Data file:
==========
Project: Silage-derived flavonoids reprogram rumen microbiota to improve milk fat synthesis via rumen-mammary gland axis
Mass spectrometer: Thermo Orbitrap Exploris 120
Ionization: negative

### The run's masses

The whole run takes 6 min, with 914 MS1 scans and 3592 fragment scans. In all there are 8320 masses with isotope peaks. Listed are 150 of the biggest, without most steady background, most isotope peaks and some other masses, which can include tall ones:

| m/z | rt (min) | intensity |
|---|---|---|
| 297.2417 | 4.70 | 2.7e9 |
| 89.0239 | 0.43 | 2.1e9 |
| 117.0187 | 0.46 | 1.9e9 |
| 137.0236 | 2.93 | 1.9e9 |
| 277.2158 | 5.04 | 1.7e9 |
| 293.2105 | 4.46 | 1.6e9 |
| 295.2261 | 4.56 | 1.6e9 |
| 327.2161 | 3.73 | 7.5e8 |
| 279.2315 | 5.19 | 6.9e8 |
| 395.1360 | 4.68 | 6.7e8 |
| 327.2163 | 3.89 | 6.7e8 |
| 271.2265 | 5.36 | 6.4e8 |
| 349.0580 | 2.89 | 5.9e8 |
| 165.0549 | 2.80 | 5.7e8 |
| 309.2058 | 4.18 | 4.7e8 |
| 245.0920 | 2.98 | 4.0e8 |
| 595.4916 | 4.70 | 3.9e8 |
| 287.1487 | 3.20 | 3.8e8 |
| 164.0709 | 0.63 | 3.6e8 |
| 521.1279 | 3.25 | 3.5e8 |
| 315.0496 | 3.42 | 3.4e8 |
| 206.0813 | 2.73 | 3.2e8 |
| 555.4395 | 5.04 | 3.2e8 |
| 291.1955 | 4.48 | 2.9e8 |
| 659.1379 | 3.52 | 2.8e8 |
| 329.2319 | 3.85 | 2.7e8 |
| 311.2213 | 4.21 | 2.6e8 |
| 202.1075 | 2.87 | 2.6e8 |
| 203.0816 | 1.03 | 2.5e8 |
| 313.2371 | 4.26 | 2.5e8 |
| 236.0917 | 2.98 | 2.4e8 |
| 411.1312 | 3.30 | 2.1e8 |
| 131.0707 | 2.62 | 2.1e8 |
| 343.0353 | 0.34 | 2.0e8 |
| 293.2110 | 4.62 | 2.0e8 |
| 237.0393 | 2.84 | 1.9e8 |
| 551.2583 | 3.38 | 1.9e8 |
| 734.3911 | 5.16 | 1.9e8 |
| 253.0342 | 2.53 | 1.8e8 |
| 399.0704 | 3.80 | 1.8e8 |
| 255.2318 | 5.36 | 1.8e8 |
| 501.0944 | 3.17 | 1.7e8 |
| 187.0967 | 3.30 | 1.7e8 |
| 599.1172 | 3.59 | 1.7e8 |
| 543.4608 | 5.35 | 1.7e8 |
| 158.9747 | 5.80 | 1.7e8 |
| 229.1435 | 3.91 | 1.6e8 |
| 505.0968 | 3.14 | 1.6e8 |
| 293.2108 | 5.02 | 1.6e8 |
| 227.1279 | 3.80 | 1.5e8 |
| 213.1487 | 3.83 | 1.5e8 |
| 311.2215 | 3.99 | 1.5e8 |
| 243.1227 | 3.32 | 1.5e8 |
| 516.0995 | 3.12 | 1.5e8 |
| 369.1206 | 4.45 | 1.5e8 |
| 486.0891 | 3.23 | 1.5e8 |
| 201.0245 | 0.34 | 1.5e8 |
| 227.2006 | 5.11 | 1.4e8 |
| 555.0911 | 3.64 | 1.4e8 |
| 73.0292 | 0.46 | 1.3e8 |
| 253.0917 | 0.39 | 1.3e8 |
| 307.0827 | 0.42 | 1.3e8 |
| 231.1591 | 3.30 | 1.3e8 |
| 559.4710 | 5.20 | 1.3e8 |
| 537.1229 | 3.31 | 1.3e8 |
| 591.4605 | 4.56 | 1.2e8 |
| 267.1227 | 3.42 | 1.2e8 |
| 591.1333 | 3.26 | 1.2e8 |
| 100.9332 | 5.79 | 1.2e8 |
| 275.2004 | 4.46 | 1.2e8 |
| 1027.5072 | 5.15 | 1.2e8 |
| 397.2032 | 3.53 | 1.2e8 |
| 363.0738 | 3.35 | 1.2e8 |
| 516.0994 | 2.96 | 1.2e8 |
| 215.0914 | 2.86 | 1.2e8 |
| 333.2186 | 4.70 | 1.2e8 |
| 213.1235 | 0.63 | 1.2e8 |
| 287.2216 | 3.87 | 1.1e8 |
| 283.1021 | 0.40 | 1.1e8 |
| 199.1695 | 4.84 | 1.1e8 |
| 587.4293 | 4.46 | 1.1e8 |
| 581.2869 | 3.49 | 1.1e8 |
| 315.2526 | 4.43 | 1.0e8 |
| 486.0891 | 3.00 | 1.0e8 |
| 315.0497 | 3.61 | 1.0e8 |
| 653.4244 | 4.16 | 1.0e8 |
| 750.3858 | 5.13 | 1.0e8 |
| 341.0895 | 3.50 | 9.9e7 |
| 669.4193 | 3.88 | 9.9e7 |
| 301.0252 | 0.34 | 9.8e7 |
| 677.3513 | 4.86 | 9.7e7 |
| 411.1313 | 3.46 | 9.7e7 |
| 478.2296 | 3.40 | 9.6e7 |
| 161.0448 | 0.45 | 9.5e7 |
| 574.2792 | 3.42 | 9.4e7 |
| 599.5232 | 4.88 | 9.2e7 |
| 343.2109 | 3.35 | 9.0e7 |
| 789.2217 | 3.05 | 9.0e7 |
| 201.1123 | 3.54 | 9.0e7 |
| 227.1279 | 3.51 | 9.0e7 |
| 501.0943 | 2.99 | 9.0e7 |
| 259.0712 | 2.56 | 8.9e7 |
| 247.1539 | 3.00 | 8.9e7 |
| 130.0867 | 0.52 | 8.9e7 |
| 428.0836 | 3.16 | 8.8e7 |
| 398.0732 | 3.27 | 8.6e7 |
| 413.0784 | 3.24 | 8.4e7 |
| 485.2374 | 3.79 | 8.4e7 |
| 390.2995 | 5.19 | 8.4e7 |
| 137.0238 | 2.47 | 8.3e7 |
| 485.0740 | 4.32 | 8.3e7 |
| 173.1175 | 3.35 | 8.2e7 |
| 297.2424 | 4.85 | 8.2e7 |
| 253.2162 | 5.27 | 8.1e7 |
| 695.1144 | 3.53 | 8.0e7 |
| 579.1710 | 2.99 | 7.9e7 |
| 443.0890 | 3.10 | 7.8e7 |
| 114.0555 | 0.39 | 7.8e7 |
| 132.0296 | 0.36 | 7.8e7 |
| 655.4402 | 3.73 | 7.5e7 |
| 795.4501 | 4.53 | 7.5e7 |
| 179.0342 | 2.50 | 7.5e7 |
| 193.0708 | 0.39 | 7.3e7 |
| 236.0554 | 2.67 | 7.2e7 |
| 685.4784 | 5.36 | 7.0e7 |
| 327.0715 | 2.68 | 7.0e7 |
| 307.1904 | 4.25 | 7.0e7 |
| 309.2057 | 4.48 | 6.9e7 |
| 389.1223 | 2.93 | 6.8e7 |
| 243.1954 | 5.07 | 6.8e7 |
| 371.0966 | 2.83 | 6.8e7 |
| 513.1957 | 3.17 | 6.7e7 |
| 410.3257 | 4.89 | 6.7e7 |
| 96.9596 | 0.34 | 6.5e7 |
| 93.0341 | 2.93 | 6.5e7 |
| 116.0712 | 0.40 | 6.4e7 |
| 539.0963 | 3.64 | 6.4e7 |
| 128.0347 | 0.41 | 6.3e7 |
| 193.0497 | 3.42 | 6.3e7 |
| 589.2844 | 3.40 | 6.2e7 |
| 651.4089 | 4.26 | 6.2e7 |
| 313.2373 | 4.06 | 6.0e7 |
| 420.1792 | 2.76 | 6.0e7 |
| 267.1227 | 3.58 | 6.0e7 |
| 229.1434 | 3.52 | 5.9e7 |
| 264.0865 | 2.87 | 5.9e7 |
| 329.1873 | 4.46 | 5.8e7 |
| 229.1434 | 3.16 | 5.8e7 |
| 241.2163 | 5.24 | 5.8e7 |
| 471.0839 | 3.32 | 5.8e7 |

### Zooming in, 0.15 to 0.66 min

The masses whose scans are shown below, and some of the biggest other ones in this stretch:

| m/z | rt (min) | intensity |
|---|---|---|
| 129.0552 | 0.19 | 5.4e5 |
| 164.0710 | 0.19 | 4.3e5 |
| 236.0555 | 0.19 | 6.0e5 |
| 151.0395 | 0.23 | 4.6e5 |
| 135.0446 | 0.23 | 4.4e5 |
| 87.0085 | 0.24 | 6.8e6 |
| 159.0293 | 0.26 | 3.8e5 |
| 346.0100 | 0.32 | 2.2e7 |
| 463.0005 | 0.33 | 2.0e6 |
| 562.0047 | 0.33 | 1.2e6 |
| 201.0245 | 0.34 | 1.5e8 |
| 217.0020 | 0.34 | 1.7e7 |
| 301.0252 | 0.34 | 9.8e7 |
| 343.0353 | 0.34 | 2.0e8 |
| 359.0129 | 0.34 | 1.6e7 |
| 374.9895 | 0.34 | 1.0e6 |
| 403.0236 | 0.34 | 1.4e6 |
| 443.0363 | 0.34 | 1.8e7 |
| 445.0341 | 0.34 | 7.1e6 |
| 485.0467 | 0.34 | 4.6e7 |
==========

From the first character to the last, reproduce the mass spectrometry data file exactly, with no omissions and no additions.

Project: Silage-derived flavonoids reprogram rumen microbiota to improve milk fat synthesis via rumen-mammary gland axis
Mass spectrometer: Thermo Orbitrap Exploris 120
Ionization: negative

### The run's masses

The whole run takes 6 min, with 914 MS1 scans and 3592 fragment scans. In all there are 8320 masses with isotope peaks. Listed are 150 of the biggest, without most steady background, most isotope peaks and some other masses, which can include tall ones:

| m/z | rt (min) | intensity |
|---|---|---|
| 297.2417 | 4.70 | 2.7e9 |
| 89.0239 | 0.43 | 2.1e9 |
| 117.0187 | 0.46 | 1.9e9 |
| 137.0236 | 2.93 | 1.9e9 |
| 277.2158 | 5.04 | 1.7e9 |
| 293.2105 | 4.46 | 1.6e9 |
| 295.2261 | 4.56 | 1.6e9 |
| 327.2161 | 3.73 | 7.5e8 |
| 279.2315 | 5.19 | 6.9e8 |
| 395.1360 | 4.68 | 6.7e8 |
| 327.2163 | 3.89 | 6.7e8 |
| 271.2265 | 5.36 | 6.4e8 |
| 349.0580 | 2.89 | 5.9e8 |
| 165.0549 | 2.80 | 5.7e8 |
| 309.2058 | 4.18 | 4.7e8 |
| 245.0920 | 2.98 | 4.0e8 |
| 595.4916 | 4.70 | 3.9e8 |
| 287.1487 | 3.20 | 3.8e8 |
| 164.0709 | 0.63 | 3.6e8 |
| 521.1279 | 3.25 | 3.5e8 |
| 315.0496 | 3.42 | 3.4e8 |
| 206.0813 | 2.73 | 3.2e8 |
| 555.4395 | 5.04 | 3.2e8 |
| 291.1955 | 4.48 | 2.9e8 |
| 659.1379 | 3.52 | 2.8e8 |
| 329.2319 | 3.85 | 2.7e8 |
| 311.2213 | 4.21 | 2.6e8 |
| 202.1075 | 2.87 | 2.6e8 |
| 203.0816 | 1.03 | 2.5e8 |
| 313.2371 | 4.26 | 2.5e8 |
| 236.0917 | 2.98 | 2.4e8 |
| 411.1312 | 3.30 | 2.1e8 |
| 131.0707 | 2.62 | 2.1e8 |
| 343.0353 | 0.34 | 2.0e8 |
| 293.2110 | 4.62 | 2.0e8 |
| 237.0393 | 2.84 | 1.9e8 |
| 551.2583 | 3.38 | 1.9e8 |
| 734.3911 | 5.16 | 1.9e8 |
| 253.0342 | 2.53 | 1.8e8 |
| 399.0704 | 3.80 | 1.8e8 |
| 255.2318 | 5.36 | 1.8e8 |
| 501.0944 | 3.17 | 1.7e8 |
| 187.0967 | 3.30 | 1.7e8 |
| 599.1172 | 3.59 | 1.7e8 |
| 543.4608 | 5.35 | 1.7e8 |
| 158.9747 | 5.80 | 1.7e8 |
| 229.1435 | 3.91 | 1.6e8 |
| 505.0968 | 3.14 | 1.6e8 |
| 293.2108 | 5.02 | 1.6e8 |
| 227.1279 | 3.80 | 1.5e8 |
| 213.1487 | 3.83 | 1.5e8 |
| 311.2215 | 3.99 | 1.5e8 |
| 243.1227 | 3.32 | 1.5e8 |
| 516.0995 | 3.12 | 1.5e8 |
| 369.1206 | 4.45 | 1.5e8 |
| 486.0891 | 3.23 | 1.5e8 |
| 201.0245 | 0.34 | 1.5e8 |
| 227.2006 | 5.11 | 1.4e8 |
| 555.0911 | 3.64 | 1.4e8 |
| 73.0292 | 0.46 | 1.3e8 |
| 253.0917 | 0.39 | 1.3e8 |
| 307.0827 | 0.42 | 1.3e8 |
| 231.1591 | 3.30 | 1.3e8 |
| 559.4710 | 5.20 | 1.3e8 |
| 537.1229 | 3.31 | 1.3e8 |
| 591.4605 | 4.56 | 1.2e8 |
| 267.1227 | 3.42 | 1.2e8 |
| 591.1333 | 3.26 | 1.2e8 |
| 100.9332 | 5.79 | 1.2e8 |
| 275.2004 | 4.46 | 1.2e8 |
| 1027.5072 | 5.15 | 1.2e8 |
| 397.2032 | 3.53 | 1.2e8 |
| 363.0738 | 3.35 | 1.2e8 |
| 516.0994 | 2.96 | 1.2e8 |
| 215.0914 | 2.86 | 1.2e8 |
| 333.2186 | 4.70 | 1.2e8 |
| 213.1235 | 0.63 | 1.2e8 |
| 287.2216 | 3.87 | 1.1e8 |
| 283.1021 | 0.40 | 1.1e8 |
| 199.1695 | 4.84 | 1.1e8 |
| 587.4293 | 4.46 | 1.1e8 |
| 581.2869 | 3.49 | 1.1e8 |
| 315.2526 | 4.43 | 1.0e8 |
| 486.0891 | 3.00 | 1.0e8 |
| 315.0497 | 3.61 | 1.0e8 |
| 653.4244 | 4.16 | 1.0e8 |
| 750.3858 | 5.13 | 1.0e8 |
| 341.0895 | 3.50 | 9.9e7 |
| 669.4193 | 3.88 | 9.9e7 |
| 301.0252 | 0.34 | 9.8e7 |
| 677.3513 | 4.86 | 9.7e7 |
| 411.1313 | 3.46 | 9.7e7 |
| 478.2296 | 3.40 | 9.6e7 |
| 161.0448 | 0.45 | 9.5e7 |
| 574.2792 | 3.42 | 9.4e7 |
| 599.5232 | 4.88 | 9.2e7 |
| 343.2109 | 3.35 | 9.0e7 |
| 789.2217 | 3.05 | 9.0e7 |
| 201.1123 | 3.54 | 9.0e7 |
| 227.1279 | 3.51 | 9.0e7 |
| 501.0943 | 2.99 | 9.0e7 |
| 259.0712 | 2.56 | 8.9e7 |
| 247.1539 | 3.00 | 8.9e7 |
| 130.0867 | 0.52 | 8.9e7 |
| 428.0836 | 3.16 | 8.8e7 |
| 398.0732 | 3.27 | 8.6e7 |
| 413.0784 | 3.24 | 8.4e7 |
| 485.2374 | 3.79 | 8.4e7 |
| 390.2995 | 5.19 | 8.4e7 |
| 137.0238 | 2.47 | 8.3e7 |
| 485.0740 | 4.32 | 8.3e7 |
| 173.1175 | 3.35 | 8.2e7 |
| 297.2424 | 4.85 | 8.2e7 |
| 253.2162 | 5.27 | 8.1e7 |
| 695.1144 | 3.53 | 8.0e7 |
| 579.1710 | 2.99 | 7.9e7 |
| 443.0890 | 3.10 | 7.8e7 |
| 114.0555 | 0.39 | 7.8e7 |
| 132.0296 | 0.36 | 7.8e7 |
| 655.4402 | 3.73 | 7.5e7 |
| 795.4501 | 4.53 | 7.5e7 |
| 179.0342 | 2.50 | 7.5e7 |
| 193.0708 | 0.39 | 7.3e7 |
| 236.0554 | 2.67 | 7.2e7 |
| 685.4784 | 5.36 | 7.0e7 |
| 327.0715 | 2.68 | 7.0e7 |
| 307.1904 | 4.25 | 7.0e7 |
| 309.2057 | 4.48 | 6.9e7 |
| 389.1223 | 2.93 | 6.8e7 |
| 243.1954 | 5.07 | 6.8e7 |
| 371.0966 | 2.83 | 6.8e7 |
| 513.1957 | 3.17 | 6.7e7 |
| 410.3257 | 4.89 | 6.7e7 |
| 96.9596 | 0.34 | 6.5e7 |
| 93.0341 | 2.93 | 6.5e7 |
| 116.0712 | 0.40 | 6.4e7 |
| 539.0963 | 3.64 | 6.4e7 |
| 128.0347 | 0.41 | 6.3e7 |
| 193.0497 | 3.42 | 6.3e7 |
| 589.2844 | 3.40 | 6.2e7 |
| 651.4089 | 4.26 | 6.2e7 |
| 313.2373 | 4.06 | 6.0e7 |
| 420.1792 | 2.76 | 6.0e7 |
| 267.1227 | 3.58 | 6.0e7 |
| 229.1434 | 3.52 | 5.9e7 |
| 264.0865 | 2.87 | 5.9e7 |
| 329.1873 | 4.46 | 5.8e7 |
| 229.1434 | 3.16 | 5.8e7 |
| 241.2163 | 5.24 | 5.8e7 |
| 471.0839 | 3.32 | 5.8e7 |

### Zooming in, 0.15 to 0.66 min

The masses whose scans are shown below, and some of the biggest other ones in this stretch:

| m/z | rt (min) | intensity |
|---|---|---|
| 129.0552 | 0.19 | 5.4e5 |
| 164.0710 | 0.19 | 4.3e5 |
| 236.0555 | 0.19 | 6.0e5 |
| 151.0395 | 0.23 | 4.6e5 |
| 135.0446 | 0.23 | 4.4e5 |
| 87.0085 | 0.24 | 6.8e6 |
| 159.0293 | 0.26 | 3.8e5 |
| 346.0100 | 0.32 | 2.2e7 |
| 463.0005 | 0.33 | 2.0e6 |
| 562.0047 | 0.33 | 1.2e6 |
| 201.0245 | 0.34 | 1.5e8 |
| 217.0020 | 0.34 | 1.7e7 |
| 301.0252 | 0.34 | 9.8e7 |
| 343.0353 | 0.34 | 2.0e8 |
| 359.0129 | 0.34 | 1.6e7 |
| 374.9895 | 0.34 | 1.0e6 |
| 403.0236 | 0.34 | 1.4e6 |
| 443.0363 | 0.34 | 1.8e7 |
| 445.0341 | 0.34 | 7.1e6 |
| 485.0467 | 0.34 | 4.6e7 |